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In memory of
Edmund Alfred Cunningham Boycott
(1873 - 1946)
by Jean Ellis

The story of Alfred Boycot which I wrote for my family album .....

This is a photo of my grandparents Lillian and Sidney Broomfield with two of their children Violet and Eddie, my great grandmother Emily, great aunt Hebe and Uncle Alf. It was taken at the end of 1912 when my grandmother was pregnant with my mother and just after they had moved from Great Windsor to Spa Farm in Shelfanger.

Before they moved to Shelfanger, Diss my grandfather was a court gardener at Windsor Castle and my grandmother was a seamstress to Queen Victoria. They had moved from Great Windsor to Spa farm so my grandfather and Uncle Alf could set up a market garden. This was not a successful business so they turned to poultry farming.

As a small child I was aware that there was something different about uncle Alf’s relationship within the family, which was probably fostered by my grandmother who always called him Mr Boycott and he was treated with great respect. As I grew older I came to understand how the partnership had been established.

My mother wrote the following as part of an article for Diss Museum local family collection:

“I often wonder what my life would have been like if my parents had not made a close friend of ‘Uncle’, Mr Boycott, when they lived in Windsor. He was a younger son of a wealthy family and was destined for the church but sad for them he refused to be so and was shunned by his family who were not pleased that he wanted to go in partnership with my parents and start a garden centre in Norfolk. Uncle Boycott was a very gentle man, happy only with his books and garden. Unhappily for mum and dad he made friends in the village with the local gardener and refused to take any trade from the said gardener. Uncle tended his front garden, read his books and wandered happily around the countryside, liked by all for his gentle and friendly manner.”

My mother used to tell me stories of how she loved his gentleness and how proud she felt when he took her to and from the village school. She had very fond memories of holding his large and warm hand and feeling very safe with him. Uncle Alf didn’t talk much at all to us children but would smile gently and would always find time to show us his collection of butterflies. I remember him coming home from the fields with his dog, rabbits or pheasants hanging from a belt round his waist and a shotgun under his arm. I would sit down with my granddad and Uncle Alf watching how the game was prepared for the pot.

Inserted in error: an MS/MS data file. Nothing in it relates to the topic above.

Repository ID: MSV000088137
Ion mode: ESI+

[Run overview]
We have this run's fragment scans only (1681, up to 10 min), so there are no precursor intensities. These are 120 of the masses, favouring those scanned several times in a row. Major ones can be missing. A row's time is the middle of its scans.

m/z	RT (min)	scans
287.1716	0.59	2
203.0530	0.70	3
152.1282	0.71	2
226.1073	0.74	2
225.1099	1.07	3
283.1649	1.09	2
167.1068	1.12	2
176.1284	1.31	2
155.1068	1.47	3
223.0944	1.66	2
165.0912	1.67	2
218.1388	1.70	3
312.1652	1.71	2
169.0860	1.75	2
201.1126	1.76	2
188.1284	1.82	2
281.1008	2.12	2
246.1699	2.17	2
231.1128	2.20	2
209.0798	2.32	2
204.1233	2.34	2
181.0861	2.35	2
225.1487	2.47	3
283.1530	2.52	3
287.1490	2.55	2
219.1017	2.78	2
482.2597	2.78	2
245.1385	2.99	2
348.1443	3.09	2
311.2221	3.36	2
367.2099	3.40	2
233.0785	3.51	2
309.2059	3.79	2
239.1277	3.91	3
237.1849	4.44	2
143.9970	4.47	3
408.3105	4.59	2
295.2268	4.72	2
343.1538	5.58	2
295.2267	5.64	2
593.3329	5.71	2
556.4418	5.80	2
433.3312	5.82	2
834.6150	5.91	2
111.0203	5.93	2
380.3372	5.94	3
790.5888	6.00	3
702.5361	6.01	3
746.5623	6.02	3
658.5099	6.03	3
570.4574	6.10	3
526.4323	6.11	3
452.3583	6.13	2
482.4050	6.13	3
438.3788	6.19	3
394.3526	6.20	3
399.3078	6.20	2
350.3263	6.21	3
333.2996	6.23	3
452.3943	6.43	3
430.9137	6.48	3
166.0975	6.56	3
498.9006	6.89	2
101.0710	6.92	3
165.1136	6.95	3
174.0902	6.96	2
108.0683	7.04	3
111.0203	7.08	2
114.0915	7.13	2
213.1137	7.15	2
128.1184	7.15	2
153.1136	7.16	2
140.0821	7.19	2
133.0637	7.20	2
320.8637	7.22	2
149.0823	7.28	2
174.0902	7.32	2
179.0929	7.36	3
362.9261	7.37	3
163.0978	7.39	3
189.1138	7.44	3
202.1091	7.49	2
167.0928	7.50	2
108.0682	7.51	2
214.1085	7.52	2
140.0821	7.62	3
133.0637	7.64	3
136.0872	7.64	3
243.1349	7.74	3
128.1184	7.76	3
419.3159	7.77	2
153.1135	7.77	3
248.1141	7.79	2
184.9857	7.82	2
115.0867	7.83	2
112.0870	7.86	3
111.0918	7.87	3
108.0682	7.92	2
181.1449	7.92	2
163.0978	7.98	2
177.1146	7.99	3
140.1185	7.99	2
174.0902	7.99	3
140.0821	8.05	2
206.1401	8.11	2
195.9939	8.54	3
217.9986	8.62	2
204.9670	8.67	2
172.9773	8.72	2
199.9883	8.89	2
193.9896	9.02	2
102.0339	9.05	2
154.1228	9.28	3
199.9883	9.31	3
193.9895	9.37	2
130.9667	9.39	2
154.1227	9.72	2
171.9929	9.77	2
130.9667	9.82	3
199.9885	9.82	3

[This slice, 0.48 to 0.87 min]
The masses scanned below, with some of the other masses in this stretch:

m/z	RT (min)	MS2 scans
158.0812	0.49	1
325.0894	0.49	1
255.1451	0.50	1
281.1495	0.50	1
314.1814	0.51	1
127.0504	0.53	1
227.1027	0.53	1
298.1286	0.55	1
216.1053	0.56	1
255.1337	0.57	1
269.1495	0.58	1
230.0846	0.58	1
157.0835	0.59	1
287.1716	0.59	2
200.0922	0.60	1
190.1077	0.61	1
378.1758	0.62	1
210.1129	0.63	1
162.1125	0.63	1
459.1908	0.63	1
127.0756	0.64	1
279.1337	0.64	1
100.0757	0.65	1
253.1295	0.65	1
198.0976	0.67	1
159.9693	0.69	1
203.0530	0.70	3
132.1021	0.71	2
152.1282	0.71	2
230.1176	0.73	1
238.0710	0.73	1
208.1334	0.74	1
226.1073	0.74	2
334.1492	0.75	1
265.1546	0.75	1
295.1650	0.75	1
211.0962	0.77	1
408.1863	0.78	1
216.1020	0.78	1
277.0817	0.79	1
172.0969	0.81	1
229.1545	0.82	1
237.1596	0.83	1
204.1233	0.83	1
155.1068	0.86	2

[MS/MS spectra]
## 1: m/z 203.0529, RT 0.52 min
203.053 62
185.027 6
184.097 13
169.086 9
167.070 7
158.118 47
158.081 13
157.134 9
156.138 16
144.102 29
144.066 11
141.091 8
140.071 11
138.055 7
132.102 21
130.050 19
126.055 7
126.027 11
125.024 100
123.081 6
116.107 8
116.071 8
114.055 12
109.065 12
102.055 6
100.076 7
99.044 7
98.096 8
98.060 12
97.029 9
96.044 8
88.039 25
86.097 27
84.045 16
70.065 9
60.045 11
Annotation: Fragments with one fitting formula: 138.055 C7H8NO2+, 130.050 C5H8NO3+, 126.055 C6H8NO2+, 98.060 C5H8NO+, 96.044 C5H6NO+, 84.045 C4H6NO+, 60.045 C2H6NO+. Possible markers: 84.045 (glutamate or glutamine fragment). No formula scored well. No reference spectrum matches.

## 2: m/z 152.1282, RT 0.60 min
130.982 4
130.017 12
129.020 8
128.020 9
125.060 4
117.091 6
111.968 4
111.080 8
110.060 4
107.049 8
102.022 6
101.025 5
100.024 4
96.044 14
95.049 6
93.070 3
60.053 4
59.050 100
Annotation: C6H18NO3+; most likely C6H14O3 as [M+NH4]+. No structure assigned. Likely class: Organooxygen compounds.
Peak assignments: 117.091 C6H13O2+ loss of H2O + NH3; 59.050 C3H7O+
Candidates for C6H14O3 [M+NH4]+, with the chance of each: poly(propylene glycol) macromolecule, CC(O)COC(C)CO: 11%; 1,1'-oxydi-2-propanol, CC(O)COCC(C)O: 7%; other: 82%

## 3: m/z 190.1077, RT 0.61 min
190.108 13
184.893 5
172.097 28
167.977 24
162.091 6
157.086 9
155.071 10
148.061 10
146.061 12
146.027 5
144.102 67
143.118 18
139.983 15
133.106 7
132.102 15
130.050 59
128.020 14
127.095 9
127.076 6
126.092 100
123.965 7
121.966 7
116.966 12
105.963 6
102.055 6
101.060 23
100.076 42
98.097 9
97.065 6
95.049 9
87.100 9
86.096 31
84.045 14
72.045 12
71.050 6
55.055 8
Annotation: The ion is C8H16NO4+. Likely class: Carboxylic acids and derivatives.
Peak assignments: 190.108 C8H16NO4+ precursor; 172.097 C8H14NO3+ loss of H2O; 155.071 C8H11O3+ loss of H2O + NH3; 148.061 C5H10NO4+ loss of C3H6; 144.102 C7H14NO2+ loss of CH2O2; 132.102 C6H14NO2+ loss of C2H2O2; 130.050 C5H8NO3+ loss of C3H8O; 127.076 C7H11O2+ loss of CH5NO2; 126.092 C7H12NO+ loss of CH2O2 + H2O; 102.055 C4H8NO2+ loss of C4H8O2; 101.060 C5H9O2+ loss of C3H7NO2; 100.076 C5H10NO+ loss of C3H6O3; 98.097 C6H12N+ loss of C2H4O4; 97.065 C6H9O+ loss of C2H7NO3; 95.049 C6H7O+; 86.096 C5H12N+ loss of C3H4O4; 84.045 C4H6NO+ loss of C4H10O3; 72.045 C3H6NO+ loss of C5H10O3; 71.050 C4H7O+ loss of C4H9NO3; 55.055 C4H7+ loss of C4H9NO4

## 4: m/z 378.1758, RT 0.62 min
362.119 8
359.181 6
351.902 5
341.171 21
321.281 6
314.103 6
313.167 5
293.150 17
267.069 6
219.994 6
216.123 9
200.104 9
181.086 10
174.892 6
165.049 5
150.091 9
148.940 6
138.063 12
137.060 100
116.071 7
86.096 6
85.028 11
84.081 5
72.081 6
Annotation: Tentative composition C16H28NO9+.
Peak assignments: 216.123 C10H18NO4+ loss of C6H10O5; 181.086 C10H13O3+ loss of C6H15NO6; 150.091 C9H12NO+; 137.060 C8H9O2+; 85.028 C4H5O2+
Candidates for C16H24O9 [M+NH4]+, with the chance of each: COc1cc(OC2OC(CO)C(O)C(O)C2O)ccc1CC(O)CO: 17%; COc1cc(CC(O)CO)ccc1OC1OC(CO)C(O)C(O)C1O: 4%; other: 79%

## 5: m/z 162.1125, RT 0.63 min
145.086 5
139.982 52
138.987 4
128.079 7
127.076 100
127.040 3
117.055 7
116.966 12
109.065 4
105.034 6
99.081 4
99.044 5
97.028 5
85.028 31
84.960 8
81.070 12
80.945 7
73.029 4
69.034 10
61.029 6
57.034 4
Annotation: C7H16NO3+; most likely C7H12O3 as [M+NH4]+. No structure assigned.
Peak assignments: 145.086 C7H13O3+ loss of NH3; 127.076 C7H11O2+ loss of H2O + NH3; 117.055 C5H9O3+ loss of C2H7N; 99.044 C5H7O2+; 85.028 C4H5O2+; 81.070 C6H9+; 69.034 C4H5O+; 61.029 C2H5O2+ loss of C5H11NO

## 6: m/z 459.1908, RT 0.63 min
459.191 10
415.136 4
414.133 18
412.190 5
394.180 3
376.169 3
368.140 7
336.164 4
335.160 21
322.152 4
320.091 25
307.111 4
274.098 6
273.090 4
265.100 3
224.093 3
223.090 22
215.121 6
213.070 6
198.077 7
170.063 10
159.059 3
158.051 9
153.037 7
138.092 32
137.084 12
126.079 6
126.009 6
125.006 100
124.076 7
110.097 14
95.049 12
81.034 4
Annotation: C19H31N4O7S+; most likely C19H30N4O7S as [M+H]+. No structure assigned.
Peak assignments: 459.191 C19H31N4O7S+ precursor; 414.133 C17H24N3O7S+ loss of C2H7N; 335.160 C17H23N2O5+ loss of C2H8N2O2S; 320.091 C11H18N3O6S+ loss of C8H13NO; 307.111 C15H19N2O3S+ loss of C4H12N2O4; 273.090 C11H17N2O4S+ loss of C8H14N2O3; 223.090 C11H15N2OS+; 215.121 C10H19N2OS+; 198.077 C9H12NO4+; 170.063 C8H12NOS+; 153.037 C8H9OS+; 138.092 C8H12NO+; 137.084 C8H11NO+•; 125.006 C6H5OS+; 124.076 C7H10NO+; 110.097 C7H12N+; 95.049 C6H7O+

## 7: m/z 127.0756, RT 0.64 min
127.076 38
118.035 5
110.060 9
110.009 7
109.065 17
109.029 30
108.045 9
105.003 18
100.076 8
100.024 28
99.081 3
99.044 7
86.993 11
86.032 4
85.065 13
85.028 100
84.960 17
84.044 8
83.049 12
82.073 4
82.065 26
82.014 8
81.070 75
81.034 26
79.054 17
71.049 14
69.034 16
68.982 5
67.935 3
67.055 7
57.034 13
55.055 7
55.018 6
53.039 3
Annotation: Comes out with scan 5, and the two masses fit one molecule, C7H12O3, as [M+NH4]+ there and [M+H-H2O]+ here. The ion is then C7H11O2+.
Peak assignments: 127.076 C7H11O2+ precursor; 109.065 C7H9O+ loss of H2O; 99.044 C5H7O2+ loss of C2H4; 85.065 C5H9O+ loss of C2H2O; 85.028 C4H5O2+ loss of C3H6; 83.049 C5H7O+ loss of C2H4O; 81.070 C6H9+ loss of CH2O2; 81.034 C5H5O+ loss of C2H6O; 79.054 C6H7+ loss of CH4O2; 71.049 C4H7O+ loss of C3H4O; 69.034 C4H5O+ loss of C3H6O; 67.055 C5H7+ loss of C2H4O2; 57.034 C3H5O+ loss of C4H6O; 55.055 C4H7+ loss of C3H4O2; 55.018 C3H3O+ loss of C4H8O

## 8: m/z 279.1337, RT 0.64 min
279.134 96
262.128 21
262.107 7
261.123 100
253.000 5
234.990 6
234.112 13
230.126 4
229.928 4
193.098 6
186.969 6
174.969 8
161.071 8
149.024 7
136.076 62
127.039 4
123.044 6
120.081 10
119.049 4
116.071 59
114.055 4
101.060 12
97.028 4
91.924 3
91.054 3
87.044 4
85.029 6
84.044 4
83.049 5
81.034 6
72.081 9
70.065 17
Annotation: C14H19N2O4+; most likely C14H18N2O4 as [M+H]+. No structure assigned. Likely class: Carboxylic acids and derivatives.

Uncle Alf died in 1946 and was buried in Shelfanger church yard, his headstone is inscribed with the words “everyone’s friend”. Some time after his death I remember my grandparents being very upset because ‘the family’ came to see her to arrange for his body to be exhumed in order for him to be put in the family tomb. My grandparents refused this saying “you didn’t want him in life and you’re not having him in death”.

As I got older I learned about Uncle Alf’s history and was told that he came from a rich family who were at Court. He ‘did the world cruise’, loved sailing on the Broads and was due to follow on in the family tradition and become the rector of Burgh-St-Peter. I was told he had a breakdown and ‘within court circles’ was not considered fit and able to take up this role. In 1947 when I was about 11 years old a film called “Captain Boycott” was released and we were taken to see it so that we could learn how their name came synonymous with the term “to Boycott”. It gave us a very poor view of the family which coloured my feelings against them for what I saw as a rejection of a family member who had a mental health condition and the image remained with me until I read a book called Boycott published in 1997 and written by Charles Arthur Boycott.

I assume the Boycott family at the time did not want anyone to know that Edmund Alfred Cunningham (uncle Alf) had a breakdown of his mental health. In the above mentioned book his birth and death are not registered on the family tree and it is stated that “he suffered from some ‘physical imbalance’ which prevented him from becoming the fifth Boycott Rector”. His name is engraved on the list of rectors in St. Mary's Church, Burgh St. Peter.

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Page last updated: 13 Jul 2022
© Diss Family History Group & Nigel Peacock 2022